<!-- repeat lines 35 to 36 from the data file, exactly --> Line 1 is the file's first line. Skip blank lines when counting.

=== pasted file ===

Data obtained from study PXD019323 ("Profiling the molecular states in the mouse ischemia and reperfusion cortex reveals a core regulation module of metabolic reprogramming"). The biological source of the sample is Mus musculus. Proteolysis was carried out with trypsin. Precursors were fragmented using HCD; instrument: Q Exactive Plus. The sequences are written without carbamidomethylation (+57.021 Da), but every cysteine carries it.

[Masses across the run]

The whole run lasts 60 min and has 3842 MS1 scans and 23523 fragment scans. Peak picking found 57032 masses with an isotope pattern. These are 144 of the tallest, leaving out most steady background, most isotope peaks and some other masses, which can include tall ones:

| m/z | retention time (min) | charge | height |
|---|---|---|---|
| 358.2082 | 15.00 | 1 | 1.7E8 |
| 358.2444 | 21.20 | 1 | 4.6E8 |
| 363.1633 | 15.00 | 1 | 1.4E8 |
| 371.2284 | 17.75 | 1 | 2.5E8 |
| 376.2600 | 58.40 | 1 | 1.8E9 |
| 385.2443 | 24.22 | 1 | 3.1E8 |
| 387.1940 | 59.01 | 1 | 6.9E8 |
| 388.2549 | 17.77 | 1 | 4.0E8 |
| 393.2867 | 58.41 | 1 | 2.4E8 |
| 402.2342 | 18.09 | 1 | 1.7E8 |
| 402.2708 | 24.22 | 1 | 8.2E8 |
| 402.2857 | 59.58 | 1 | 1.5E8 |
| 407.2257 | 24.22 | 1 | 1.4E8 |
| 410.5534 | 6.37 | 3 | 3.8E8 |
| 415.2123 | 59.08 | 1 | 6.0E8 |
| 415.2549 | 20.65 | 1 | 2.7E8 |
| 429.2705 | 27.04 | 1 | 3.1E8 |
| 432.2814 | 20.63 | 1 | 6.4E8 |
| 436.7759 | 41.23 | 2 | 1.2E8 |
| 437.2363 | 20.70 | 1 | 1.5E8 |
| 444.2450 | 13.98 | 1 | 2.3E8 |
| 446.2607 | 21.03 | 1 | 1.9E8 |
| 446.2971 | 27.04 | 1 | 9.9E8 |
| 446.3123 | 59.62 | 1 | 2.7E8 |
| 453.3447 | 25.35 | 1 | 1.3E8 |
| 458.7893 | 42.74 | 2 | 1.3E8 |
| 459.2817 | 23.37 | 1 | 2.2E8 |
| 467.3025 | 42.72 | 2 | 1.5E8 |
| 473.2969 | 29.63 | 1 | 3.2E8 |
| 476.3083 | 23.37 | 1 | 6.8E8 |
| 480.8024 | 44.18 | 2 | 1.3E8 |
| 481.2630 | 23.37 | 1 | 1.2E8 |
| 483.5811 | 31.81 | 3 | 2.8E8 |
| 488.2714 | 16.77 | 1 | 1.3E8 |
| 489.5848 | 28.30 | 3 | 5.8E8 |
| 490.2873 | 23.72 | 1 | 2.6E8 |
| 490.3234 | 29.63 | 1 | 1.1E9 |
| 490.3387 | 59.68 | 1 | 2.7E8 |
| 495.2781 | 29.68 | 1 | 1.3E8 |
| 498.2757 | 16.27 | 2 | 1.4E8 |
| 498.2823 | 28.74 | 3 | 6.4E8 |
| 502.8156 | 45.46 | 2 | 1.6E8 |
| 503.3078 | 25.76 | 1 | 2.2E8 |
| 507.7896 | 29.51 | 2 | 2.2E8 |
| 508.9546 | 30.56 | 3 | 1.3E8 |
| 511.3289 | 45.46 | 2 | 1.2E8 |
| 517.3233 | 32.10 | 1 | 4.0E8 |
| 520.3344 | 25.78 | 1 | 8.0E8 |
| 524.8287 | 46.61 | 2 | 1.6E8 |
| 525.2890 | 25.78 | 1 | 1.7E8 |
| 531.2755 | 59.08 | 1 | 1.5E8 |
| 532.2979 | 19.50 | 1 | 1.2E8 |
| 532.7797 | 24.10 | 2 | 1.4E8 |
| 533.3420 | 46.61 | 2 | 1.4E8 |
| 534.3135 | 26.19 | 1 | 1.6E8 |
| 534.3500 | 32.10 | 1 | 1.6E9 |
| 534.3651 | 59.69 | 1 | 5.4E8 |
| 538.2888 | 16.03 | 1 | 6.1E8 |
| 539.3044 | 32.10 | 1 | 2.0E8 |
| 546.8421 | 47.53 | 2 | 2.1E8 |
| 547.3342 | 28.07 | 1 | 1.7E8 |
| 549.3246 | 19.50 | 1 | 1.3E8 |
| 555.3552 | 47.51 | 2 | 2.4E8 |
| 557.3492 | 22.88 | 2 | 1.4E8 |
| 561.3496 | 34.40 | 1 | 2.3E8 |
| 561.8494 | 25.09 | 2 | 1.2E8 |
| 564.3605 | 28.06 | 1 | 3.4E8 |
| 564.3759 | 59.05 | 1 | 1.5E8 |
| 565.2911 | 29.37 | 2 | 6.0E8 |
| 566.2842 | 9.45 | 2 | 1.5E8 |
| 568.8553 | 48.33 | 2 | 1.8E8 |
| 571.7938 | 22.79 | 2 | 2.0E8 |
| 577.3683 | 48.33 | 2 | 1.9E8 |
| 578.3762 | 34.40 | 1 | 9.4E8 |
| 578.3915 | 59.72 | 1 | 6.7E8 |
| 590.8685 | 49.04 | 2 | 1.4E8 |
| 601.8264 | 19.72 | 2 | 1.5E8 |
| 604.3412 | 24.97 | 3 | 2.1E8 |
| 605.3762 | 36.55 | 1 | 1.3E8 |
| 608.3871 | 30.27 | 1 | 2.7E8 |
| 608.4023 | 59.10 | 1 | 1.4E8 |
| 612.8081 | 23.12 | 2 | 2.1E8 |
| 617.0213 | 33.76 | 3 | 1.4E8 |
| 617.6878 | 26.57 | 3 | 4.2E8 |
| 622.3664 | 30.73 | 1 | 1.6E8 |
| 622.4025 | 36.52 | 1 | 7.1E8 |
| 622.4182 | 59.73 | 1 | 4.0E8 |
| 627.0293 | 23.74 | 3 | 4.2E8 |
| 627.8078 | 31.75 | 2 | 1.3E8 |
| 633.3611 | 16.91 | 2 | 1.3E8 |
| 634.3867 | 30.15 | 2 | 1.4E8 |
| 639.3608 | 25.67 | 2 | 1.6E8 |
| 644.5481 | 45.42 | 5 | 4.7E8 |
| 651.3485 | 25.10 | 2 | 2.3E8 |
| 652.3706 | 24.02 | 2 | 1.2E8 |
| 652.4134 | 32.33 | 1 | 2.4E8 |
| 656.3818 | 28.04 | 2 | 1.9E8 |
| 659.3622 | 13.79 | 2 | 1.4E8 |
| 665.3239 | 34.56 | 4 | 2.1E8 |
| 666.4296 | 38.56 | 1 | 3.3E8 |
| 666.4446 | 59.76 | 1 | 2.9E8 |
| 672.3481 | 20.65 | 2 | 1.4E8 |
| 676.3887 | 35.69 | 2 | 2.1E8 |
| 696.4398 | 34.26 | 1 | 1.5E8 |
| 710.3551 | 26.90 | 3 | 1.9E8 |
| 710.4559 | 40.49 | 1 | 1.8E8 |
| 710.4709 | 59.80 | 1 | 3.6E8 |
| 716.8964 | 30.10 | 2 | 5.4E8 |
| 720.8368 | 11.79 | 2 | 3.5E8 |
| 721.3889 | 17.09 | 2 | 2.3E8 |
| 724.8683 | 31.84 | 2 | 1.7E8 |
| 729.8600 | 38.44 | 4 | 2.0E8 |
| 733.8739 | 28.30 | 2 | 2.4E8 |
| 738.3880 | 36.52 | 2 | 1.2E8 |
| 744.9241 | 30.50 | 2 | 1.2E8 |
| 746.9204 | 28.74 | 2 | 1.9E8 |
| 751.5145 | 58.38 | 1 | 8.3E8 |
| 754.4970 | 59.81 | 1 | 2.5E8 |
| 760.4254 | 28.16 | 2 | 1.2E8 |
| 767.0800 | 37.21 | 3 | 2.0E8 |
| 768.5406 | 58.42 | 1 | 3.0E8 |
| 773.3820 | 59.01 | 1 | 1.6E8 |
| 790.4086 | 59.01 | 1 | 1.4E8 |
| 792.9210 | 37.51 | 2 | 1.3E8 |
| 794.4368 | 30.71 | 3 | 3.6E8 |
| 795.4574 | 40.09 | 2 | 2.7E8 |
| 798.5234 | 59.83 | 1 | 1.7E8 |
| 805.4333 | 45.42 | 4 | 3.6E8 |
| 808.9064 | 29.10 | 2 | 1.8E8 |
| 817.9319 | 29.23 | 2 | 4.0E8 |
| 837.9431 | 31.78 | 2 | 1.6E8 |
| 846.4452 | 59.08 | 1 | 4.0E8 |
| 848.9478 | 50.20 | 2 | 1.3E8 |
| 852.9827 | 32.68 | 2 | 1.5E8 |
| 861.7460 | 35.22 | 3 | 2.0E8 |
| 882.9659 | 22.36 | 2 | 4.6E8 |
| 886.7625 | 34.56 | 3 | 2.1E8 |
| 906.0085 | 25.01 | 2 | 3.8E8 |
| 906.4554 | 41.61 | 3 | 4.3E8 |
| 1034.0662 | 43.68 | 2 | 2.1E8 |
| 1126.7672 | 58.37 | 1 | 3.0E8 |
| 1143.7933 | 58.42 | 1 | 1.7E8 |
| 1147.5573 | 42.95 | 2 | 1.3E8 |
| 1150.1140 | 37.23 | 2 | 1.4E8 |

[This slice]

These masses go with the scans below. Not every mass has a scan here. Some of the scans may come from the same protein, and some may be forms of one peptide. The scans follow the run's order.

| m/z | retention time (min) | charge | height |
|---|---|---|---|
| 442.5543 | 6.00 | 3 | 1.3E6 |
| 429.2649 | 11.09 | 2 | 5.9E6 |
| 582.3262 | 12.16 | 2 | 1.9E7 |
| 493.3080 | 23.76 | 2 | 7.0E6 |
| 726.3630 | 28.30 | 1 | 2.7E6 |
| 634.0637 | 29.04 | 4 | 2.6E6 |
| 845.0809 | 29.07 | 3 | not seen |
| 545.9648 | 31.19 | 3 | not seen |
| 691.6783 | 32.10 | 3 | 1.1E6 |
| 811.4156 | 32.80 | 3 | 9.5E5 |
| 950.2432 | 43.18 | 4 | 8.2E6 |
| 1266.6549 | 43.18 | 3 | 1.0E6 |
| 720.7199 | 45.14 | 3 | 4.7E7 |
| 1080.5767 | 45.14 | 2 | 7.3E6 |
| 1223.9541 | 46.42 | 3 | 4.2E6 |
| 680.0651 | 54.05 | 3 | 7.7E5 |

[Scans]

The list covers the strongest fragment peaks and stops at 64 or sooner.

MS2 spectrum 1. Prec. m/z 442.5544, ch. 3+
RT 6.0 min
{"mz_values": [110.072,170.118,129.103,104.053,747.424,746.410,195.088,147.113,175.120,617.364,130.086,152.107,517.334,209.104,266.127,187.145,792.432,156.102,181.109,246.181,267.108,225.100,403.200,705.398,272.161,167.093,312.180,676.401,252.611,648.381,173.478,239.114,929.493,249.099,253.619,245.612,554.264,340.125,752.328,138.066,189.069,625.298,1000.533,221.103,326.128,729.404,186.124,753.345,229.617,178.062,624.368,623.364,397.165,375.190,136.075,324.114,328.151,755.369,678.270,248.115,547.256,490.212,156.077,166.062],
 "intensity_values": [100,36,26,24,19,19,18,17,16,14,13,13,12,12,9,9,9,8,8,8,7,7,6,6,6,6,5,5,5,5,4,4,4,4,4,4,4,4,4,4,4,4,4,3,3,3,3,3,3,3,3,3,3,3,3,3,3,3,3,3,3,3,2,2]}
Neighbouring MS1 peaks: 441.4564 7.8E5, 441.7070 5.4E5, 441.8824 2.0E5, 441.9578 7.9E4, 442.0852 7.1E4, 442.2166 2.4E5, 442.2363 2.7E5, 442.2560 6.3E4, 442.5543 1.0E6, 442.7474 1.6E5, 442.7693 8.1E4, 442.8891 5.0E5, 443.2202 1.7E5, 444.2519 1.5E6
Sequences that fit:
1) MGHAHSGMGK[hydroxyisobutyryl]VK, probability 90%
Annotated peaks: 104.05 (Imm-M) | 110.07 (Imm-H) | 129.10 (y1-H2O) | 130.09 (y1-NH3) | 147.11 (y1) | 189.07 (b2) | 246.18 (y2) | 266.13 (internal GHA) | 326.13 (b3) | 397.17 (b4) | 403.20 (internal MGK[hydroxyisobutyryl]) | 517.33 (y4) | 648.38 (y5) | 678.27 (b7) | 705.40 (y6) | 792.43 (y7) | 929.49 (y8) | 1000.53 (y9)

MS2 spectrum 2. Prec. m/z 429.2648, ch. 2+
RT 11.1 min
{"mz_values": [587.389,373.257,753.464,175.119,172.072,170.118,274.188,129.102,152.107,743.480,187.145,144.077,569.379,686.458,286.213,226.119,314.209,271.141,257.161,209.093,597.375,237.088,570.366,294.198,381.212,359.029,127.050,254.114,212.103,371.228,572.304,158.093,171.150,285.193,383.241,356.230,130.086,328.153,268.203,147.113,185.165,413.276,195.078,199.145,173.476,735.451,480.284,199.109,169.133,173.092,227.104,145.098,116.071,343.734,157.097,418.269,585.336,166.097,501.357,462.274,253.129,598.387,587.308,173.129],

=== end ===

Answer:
| 476.3083 | 23.37 | 1 | 6.8E8 |
| 480.8024 | 44.18 | 2 | 1.3E8 |